Markwood named Teacher of the Year

Photo courtesy of Julie Markwood. Graphic made using

Julie Markwood, English IV Dual Credit and K-level teacher, is the 2022 Cypress Creek High School Teacher of the Year. The award is a long time coming for Markwood, as she has taught 23 years at Cypress Creek and 25 total years in the classroom.

Before Markwood started teaching at Creek, she was teaching seventh grade and knew she needed a change.

“I teaching high school better, and when I interviewed here, I liked the principal and department chair,” Markwood said.

Markwood shared how she feels about winning the Teacher of the Year award.

“It means everything,” Markwood said. “It’s selected by administration, so it validates that the administration sees that I’m doing a good job.”

Over the course of Markwood’s 25-year teaching career, her favorite memories come from helping students graduate.

“Most of my favorite memories were when I helped a student outside of the classroom,” Markwood said. “There have been students over the years who have really needed help their senior year. They kinda messed around when they were younger, and when they were seniors, they needed help to graduate. I was able to do that,” Markwood said.

Markwood has a strong passion for British literature, which stems from her English ancestry.

“I’m fortunate to teach British literature, which is my passion. It’s something I’ve always liked and I’m an Anglophile, which is someone who loves England. My ancestry is from England, so I just love everything to do with that.”

Many teachers around the world were affected by COVID, and that includes Markwood.

“I teach because I like to have relationships with my students and I like to know them as people, and I didn’t get to know a whole lot of them because they were on a computer screen,” Markwood said.

Markwood also found it challenging to engage students not only online, but in person.

“Making sure students would be awake and engaged, and engaging students in the classroom when I was tied to my desk was very hard,” Markwood said.

Markwood was inspired to become a teacher by a former English teacher of her own.

“I had an English teacher named Mr.Williamson in my junior and senior year of high school, and he was awesome because he cared about his students, and he was really good at getting everyone excited about literature,” Markwood said.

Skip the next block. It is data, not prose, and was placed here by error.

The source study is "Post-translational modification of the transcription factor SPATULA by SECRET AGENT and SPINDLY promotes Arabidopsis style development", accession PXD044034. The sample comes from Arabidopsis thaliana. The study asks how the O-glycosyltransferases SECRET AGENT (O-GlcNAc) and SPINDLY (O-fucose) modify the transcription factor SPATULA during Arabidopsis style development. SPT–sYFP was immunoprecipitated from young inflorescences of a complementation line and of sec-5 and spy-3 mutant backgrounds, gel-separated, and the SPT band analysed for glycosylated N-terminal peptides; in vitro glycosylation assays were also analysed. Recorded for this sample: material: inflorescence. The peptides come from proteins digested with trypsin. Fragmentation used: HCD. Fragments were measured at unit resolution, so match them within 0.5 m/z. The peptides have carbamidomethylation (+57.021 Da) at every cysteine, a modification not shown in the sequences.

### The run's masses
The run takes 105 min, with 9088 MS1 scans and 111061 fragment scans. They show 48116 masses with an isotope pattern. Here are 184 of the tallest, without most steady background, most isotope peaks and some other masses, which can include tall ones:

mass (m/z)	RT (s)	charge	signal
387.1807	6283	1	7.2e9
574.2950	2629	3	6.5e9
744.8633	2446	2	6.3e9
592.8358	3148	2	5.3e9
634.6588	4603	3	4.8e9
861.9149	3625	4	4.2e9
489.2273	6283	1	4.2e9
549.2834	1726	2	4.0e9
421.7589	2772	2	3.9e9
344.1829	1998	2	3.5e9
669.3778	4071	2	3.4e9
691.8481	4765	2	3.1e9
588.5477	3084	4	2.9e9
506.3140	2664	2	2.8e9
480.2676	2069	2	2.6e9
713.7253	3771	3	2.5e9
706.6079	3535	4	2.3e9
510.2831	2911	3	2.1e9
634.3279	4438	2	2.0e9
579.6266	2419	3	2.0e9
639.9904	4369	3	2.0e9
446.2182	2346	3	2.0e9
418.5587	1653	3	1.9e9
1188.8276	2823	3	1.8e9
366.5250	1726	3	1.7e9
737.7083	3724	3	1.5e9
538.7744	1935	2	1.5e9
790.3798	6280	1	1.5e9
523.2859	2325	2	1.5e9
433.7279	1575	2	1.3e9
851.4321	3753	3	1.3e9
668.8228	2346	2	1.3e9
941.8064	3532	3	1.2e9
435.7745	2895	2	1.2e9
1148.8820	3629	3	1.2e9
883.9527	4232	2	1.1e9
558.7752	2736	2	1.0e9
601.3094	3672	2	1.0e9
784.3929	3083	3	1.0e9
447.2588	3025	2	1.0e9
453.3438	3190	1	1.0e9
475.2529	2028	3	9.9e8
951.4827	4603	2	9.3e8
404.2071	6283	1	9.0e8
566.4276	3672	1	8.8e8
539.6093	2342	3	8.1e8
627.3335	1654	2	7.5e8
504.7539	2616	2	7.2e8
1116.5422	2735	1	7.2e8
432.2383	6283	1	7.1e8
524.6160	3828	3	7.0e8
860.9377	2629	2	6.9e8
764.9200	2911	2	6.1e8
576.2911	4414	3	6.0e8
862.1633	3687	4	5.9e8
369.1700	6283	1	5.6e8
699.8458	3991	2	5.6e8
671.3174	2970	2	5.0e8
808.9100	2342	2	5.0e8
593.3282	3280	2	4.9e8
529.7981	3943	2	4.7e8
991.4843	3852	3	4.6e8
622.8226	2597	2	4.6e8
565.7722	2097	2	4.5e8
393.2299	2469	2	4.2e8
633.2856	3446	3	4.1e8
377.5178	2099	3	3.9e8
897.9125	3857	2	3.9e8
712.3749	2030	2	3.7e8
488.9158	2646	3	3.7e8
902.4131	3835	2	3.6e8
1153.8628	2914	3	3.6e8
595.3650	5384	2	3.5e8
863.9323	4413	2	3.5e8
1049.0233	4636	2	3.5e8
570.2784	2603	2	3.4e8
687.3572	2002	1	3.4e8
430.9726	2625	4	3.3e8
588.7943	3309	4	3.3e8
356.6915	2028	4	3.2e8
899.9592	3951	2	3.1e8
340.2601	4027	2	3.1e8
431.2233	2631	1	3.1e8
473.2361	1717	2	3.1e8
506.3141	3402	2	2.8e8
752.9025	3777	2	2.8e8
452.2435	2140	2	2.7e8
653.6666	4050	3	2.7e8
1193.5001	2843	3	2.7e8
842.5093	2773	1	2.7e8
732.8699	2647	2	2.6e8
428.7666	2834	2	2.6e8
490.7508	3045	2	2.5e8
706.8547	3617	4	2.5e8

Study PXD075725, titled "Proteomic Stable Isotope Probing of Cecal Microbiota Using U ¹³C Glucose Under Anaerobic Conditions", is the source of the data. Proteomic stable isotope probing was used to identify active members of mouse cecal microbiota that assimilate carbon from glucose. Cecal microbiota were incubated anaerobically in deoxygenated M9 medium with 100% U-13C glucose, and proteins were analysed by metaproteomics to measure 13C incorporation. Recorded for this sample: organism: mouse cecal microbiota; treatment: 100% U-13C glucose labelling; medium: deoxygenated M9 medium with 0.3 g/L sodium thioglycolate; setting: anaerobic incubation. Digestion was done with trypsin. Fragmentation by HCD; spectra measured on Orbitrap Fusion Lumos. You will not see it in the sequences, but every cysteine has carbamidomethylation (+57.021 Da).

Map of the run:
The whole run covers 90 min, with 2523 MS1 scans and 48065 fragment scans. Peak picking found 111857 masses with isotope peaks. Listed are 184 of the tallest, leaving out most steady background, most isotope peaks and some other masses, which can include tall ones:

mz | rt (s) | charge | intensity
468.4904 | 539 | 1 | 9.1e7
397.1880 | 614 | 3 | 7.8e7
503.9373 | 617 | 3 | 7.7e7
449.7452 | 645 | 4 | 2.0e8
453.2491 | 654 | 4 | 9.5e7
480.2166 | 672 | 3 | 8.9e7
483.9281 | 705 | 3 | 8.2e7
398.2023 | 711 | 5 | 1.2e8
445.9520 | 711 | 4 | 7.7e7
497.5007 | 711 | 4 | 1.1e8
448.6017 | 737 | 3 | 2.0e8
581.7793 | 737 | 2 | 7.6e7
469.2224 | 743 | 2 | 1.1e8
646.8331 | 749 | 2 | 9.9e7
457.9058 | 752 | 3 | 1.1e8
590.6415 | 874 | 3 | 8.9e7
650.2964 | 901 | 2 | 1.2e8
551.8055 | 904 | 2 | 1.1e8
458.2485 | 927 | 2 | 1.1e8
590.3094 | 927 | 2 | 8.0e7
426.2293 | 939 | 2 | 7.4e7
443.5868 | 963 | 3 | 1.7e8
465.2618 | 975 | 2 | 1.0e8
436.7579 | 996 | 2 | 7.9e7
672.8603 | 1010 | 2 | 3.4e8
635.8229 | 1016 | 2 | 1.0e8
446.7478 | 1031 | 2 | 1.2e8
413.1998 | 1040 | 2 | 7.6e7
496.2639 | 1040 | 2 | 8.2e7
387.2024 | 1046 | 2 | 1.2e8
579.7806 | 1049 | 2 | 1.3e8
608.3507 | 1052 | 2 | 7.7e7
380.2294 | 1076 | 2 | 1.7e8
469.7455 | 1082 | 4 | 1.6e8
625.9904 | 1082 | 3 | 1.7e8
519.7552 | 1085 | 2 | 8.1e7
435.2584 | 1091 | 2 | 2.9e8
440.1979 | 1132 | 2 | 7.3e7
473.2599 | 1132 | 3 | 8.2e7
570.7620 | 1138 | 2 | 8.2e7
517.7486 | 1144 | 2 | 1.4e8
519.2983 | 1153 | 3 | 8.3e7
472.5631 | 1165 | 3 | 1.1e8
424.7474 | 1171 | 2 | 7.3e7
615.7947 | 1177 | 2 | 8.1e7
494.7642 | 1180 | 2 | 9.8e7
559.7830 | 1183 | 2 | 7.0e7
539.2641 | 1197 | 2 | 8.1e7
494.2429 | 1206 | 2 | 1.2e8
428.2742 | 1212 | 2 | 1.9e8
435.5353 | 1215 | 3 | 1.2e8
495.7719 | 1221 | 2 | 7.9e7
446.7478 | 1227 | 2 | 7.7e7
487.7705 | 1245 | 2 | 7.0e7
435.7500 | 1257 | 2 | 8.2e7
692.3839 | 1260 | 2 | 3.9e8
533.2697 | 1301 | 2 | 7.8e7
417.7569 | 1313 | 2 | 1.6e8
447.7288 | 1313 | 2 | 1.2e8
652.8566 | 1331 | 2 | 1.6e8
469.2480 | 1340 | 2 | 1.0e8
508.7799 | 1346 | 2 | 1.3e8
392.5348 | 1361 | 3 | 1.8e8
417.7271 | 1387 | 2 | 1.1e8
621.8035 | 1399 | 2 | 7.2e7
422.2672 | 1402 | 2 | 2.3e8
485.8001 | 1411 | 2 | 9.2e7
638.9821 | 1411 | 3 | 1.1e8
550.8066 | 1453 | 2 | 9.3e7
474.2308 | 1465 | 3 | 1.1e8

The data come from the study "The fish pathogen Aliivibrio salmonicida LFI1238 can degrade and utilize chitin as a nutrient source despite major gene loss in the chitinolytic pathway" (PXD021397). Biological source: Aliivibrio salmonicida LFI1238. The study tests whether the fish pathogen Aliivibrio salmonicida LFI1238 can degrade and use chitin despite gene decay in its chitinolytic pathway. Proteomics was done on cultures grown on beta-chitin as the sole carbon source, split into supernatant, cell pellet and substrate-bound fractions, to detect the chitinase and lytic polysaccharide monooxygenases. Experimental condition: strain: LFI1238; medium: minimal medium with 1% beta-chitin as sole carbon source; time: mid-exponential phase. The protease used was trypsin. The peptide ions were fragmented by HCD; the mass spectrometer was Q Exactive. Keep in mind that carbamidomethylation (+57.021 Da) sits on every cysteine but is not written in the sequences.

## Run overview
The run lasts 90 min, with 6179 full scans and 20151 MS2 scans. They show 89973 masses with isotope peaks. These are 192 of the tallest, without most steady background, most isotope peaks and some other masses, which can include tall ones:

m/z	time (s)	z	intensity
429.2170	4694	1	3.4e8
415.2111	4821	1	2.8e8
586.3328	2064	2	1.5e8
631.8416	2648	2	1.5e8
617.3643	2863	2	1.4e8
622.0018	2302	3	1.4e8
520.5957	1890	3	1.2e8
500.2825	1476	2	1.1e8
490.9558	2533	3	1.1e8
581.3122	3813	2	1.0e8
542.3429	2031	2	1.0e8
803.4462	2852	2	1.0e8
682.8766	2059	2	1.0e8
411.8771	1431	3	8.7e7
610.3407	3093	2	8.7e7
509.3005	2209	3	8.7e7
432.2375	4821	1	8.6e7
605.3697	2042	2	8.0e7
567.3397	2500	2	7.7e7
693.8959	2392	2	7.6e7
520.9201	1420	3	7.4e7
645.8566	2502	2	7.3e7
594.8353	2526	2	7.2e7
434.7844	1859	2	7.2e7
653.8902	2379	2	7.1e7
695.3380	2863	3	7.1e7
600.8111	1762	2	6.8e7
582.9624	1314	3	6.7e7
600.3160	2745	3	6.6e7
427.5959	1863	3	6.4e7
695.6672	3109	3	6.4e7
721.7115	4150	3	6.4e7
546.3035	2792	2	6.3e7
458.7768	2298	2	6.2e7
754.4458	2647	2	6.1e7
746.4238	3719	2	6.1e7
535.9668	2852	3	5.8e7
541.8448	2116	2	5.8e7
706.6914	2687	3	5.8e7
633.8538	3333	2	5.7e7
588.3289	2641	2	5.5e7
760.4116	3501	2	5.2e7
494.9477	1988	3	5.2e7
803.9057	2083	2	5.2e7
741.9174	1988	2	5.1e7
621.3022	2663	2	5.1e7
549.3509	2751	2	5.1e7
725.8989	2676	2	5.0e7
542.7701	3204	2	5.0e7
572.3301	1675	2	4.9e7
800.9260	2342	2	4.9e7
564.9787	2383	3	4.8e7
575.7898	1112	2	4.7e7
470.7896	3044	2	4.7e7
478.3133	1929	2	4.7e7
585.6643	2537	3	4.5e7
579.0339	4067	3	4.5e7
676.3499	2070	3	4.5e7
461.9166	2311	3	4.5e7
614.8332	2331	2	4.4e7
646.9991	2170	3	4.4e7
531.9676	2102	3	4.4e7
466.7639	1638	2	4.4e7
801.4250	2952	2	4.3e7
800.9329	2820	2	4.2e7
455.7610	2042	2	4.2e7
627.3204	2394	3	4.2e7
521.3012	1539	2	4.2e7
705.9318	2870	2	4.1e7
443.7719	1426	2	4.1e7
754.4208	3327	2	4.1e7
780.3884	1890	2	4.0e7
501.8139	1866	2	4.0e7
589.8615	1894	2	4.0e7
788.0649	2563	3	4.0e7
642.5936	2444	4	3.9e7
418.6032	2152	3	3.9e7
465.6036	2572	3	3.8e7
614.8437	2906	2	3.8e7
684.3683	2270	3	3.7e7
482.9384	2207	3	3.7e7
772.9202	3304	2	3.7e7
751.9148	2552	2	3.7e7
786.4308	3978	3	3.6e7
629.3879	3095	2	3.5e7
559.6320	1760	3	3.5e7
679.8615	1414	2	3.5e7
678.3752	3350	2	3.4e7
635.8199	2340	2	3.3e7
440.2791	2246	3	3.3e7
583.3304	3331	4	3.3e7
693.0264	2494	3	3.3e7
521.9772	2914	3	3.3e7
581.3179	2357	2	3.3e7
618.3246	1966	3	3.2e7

Markwood took inspiration from Mr.Williamson’s dramatic teaching style.

“He had a drama background and would bring a lot of drama when he talked about new concepts or talked about literature and would be really dramatic, and so yeah, I do a little bit of that,” Markwood said.

The biggest lesson Markwood has learned over her 25 years of teaching is the importance of building relationships with students.

“The number one thing that makes a great teacher is when you care about your students,” Markwood said. “No student is going to like what they’re doing unless you have enthusiasm and care about it and care about them.”

Markwood’s advice to future teachers is to build a connection with their students.

“Get to know your students if you can, ask questions of your students, learn about their lives, and put some of that into your teaching,” Markwood said.

When Markwood eventually retires from teaching, she wants her students to remember her as someone who truly cared about them.

“I want to be remembered for being somebody who my students can remember was there for them if they needed somebody,” Markwood said.

Teaching is so much more than the curriculum for Markwood, and she hopes to leave a lasting impact on her students.

“I don’t care if they remember ‘Beowulf’ or ‘Hamlet’ or any of these other things – it would be nice, but what I want them to remember is how I treated them, and that I’ll always be their teacher no matter what,” Markwood said.

Markwood was honored at the 2022 Cy-Fair Educational Foundation Salute to Stars Event on April 5 at the Berry Center. Markwood was also featured in a video honoring her Teacher of the Year status.